Growing up in the rural expanse of the Yorkshire Moors left Joanne Coates with a longing for city life. She wanted to forget the familiar faces, to break out from being hemmed in.
As soon as she was old enough, she left for London to study photography and get lost in the metropolis.
The reality of urban living came as a bitter shock. The city was a lonely and rootless place. She missed being able to escape into the landscape. Her “funny accent” and country roots left her feeling unable to fit in at art school.
The place she had spent so much time dreaming of leaving became the subject of her work; more than that, the idea of home became “a refuge”.
Joanne now recognises “a connection to place, a sense of being within the landscape” as a common thread running through her practice. Her camera is a tool with which to visualise the stories she is drawn to.
In recent years, her focus has been trained on Orkney in the far north of Scotland. Here, she reflects on her project We Live By Tha’ Water, where the Isles act as a metaphor for the spaces between what is visible and what is known.
The unsettled foundations of her approach let a sense of playfulness unfurl, with ruptures and interruptions allowing aspects of mystery to guide a darkly ambiguous narrative.
“Oceanus breathes ever with a West wind that sings softly from the sea, and gives fresh life to all men.”
The Odyssey, Homer
The line could easily be about Orkney’s West Coast. In Yesnaby the Atlantic Ocean meets the West Orcadian cliffs, with nothing but sea for miles and miles.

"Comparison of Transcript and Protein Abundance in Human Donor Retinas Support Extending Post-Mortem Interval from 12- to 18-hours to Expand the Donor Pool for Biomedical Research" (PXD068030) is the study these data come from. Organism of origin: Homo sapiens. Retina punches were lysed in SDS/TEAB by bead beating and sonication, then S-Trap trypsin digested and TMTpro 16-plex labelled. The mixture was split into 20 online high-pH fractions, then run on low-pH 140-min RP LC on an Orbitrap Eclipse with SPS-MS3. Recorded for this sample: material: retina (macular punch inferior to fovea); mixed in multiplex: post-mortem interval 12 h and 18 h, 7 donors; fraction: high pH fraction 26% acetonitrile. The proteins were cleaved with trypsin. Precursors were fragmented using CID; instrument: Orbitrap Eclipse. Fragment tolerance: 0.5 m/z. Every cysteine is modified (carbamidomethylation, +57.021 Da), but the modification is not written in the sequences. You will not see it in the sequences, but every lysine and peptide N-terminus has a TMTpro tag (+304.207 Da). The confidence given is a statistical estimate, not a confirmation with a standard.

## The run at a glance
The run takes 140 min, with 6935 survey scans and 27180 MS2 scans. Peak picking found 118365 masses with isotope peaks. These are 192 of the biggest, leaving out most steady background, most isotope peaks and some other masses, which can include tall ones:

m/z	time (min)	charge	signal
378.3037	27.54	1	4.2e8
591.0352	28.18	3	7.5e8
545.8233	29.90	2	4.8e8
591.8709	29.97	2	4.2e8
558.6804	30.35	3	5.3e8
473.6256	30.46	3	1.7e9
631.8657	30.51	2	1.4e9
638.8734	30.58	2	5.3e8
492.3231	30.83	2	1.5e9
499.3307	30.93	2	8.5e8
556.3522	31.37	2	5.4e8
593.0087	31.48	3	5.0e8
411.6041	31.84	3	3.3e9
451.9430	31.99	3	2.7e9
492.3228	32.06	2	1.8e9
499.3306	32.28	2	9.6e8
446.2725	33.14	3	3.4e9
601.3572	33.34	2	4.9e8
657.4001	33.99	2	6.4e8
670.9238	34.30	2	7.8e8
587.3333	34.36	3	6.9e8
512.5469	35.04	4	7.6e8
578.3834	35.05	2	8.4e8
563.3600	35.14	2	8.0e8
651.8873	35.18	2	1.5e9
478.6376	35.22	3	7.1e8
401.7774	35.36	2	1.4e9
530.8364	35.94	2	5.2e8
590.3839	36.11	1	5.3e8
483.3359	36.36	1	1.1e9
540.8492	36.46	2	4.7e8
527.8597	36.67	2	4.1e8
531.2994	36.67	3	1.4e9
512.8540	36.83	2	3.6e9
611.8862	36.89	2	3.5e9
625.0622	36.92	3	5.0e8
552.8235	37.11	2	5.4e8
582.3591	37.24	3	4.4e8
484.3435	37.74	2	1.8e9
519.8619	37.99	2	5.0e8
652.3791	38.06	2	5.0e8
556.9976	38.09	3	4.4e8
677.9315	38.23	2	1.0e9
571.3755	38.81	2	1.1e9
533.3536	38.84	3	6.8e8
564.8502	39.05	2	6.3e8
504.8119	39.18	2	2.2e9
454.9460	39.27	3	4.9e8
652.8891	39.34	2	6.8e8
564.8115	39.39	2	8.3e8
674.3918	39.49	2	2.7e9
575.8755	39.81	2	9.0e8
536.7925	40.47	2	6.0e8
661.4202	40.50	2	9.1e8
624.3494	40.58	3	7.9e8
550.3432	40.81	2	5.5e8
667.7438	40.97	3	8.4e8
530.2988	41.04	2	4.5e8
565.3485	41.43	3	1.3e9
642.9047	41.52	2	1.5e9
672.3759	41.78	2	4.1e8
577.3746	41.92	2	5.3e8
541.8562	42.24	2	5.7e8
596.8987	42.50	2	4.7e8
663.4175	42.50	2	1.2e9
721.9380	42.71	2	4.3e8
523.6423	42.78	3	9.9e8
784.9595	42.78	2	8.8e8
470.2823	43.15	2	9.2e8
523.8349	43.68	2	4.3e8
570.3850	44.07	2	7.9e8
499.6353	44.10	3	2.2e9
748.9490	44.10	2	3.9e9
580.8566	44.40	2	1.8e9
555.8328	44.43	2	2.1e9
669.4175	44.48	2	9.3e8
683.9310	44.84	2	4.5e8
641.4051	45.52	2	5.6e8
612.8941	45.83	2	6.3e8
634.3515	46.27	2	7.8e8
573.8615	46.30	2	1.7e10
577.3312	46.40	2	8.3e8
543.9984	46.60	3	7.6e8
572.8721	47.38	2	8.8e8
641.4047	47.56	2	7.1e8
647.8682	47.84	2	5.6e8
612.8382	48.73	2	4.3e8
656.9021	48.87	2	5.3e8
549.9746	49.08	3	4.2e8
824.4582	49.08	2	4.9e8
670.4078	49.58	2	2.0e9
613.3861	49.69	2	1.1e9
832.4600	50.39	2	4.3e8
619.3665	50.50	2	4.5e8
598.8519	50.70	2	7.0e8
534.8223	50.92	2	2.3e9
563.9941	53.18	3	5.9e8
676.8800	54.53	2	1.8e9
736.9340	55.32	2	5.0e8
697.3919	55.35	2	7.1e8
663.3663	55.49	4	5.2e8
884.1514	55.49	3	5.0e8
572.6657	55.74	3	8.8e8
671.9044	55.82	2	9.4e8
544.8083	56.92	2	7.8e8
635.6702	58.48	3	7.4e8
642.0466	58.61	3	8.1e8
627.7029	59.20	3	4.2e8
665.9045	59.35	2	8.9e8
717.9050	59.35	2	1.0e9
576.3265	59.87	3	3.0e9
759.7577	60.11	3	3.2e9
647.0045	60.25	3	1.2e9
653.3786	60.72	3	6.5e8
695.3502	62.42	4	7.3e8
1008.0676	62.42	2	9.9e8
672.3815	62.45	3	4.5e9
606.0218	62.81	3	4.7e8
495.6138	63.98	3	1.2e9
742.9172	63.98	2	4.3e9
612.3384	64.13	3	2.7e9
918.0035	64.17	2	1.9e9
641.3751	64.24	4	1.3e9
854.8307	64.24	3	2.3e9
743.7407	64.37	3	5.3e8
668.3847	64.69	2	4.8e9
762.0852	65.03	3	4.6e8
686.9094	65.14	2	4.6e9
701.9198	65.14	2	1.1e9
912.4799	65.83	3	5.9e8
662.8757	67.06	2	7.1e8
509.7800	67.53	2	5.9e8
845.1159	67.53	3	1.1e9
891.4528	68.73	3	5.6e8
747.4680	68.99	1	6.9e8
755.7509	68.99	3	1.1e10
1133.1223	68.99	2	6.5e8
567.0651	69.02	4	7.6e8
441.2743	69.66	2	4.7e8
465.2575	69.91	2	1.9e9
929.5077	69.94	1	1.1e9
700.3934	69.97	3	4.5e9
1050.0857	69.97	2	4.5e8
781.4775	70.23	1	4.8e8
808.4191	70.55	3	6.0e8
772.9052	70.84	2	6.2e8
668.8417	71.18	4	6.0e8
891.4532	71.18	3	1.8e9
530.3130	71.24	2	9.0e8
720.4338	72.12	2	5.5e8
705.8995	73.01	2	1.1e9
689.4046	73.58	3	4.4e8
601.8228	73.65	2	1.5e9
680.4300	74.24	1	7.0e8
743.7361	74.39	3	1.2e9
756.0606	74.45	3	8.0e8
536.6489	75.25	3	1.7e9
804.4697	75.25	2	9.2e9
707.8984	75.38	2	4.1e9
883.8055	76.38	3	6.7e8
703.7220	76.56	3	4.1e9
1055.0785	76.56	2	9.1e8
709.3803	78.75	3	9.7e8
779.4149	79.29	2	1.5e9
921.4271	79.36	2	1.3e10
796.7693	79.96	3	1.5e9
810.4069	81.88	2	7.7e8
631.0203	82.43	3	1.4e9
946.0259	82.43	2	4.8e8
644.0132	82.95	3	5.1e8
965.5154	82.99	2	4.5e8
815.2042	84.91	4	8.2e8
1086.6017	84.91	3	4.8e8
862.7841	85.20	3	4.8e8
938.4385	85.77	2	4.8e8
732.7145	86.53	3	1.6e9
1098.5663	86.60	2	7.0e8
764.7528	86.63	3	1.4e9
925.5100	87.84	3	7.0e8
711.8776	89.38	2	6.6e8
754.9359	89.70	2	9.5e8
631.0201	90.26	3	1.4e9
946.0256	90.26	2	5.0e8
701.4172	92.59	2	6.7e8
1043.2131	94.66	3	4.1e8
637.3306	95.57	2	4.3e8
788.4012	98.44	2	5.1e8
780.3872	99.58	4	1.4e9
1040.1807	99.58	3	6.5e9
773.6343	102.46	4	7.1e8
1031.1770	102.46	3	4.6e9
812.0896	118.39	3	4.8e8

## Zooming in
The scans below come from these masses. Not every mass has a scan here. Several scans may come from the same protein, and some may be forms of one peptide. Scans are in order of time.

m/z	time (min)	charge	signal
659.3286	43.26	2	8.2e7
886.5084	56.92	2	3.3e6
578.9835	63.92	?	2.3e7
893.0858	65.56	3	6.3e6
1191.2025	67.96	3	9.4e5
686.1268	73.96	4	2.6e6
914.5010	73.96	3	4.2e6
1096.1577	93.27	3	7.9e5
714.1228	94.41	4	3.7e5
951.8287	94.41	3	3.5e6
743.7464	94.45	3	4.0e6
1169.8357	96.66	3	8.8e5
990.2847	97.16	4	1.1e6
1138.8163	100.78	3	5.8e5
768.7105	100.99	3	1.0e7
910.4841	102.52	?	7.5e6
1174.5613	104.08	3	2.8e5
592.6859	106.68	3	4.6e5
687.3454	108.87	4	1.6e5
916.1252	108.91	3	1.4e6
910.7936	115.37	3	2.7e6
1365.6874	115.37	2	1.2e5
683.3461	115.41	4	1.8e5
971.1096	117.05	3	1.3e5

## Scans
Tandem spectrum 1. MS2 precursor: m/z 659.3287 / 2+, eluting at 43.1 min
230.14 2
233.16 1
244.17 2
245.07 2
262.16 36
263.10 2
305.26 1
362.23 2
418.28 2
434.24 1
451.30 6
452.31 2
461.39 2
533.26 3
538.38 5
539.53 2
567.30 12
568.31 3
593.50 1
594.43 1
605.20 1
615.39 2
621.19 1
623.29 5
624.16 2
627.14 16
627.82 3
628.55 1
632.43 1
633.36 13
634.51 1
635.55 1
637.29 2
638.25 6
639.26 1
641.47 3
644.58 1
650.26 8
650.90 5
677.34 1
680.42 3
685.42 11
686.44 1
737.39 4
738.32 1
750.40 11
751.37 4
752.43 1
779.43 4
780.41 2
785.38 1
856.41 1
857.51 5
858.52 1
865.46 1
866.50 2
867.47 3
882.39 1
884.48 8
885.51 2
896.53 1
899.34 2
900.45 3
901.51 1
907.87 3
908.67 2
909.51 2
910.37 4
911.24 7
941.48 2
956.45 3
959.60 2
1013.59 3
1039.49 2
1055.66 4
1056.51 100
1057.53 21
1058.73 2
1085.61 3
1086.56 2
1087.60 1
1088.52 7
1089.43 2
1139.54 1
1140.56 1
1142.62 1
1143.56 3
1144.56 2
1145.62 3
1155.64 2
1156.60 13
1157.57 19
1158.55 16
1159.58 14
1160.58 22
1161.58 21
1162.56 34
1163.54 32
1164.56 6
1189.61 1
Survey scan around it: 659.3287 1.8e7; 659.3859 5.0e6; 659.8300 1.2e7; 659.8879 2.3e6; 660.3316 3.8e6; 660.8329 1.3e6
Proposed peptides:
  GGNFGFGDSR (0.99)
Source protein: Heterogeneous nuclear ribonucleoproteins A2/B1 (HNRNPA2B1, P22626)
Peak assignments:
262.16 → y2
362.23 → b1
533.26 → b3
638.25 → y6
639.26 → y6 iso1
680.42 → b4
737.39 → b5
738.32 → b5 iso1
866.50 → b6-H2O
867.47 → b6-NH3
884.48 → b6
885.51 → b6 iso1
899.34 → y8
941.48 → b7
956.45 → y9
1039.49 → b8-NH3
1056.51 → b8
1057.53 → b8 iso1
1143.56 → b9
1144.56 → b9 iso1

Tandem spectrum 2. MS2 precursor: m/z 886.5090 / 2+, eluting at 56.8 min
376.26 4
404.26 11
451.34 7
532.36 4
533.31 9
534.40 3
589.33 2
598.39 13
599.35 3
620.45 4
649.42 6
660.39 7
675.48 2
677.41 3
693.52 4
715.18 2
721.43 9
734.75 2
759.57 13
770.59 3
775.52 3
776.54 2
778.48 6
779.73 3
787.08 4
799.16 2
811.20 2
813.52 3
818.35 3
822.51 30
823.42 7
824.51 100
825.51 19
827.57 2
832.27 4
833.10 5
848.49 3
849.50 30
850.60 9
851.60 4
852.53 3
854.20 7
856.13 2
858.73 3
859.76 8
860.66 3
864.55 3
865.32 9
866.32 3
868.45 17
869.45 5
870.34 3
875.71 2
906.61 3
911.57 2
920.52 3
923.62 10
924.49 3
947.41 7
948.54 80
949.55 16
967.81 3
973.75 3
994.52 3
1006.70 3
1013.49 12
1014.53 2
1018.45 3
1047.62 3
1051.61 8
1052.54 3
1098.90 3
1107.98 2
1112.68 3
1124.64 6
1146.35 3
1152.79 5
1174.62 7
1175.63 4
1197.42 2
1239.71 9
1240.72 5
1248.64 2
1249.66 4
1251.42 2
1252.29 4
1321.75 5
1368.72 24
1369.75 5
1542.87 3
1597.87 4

When I tell people down south that I’ve been making work in Orkney, the first question they tend to ask is “Where?”
I point out the two masses of land at the top of Scotland, explaining that one is Shetland and the other is Orkney. The islands are unique places with Norse origins, where legend is still very much a part of everyday life.
I first visited Orkney during my fresher's year of University. I was working on a project about the fishing industry which turned into a long-form documentary entitled North Sea Swells. It was about a dying culture and a different way of life.
Several commissions brought me back. The Isles are often referred to as the magnetic north – it’s a pull I can vouch for.
I began working on We Live By Tha’ Water in January 2016, spending the first half of the year living in Orkney before work in Hull brought me back to Yorkshire.
People asked where I’d been and what the series was about. I told them different stories. It’s a poetic approach, an appreciation of island life. It’s about the beautiful moments amongst the bleak ones.
It’s about exploring my own mind in the midst of breakdown, looking at mental erosion and a deep-rooted anxiety with contemporary society.
Sometimes I said it was about remoteness and escapism. I explained that it was about an egalitarian way of living, a document on a way of life known to few. It was about being drawn to unique landscapes, to the edges, to hinterlands both mental and physical.
I now see that it’s about all these things - having the ability to appreciate both the bleak and the beautiful.
Stories reveal the mysteries in our world; the things that have not and perhaps never will be discovered.
When making these works, I took the decision to look both inward and outward.
As the Orcadian writer George McKay Brown wrote: “The imagination is not an escape, but a return to the richness of our true selves, a return to reality.”
Joanne Coates was raised in a rural area in Northern England. Her interest lies more with a visual prose, an appreciation of rurality, and using connection to place as a practice in itself. She identifies with the marginalised, and the edges. She graduated from the BA (Hons) Photography at London College of Communication in 2015.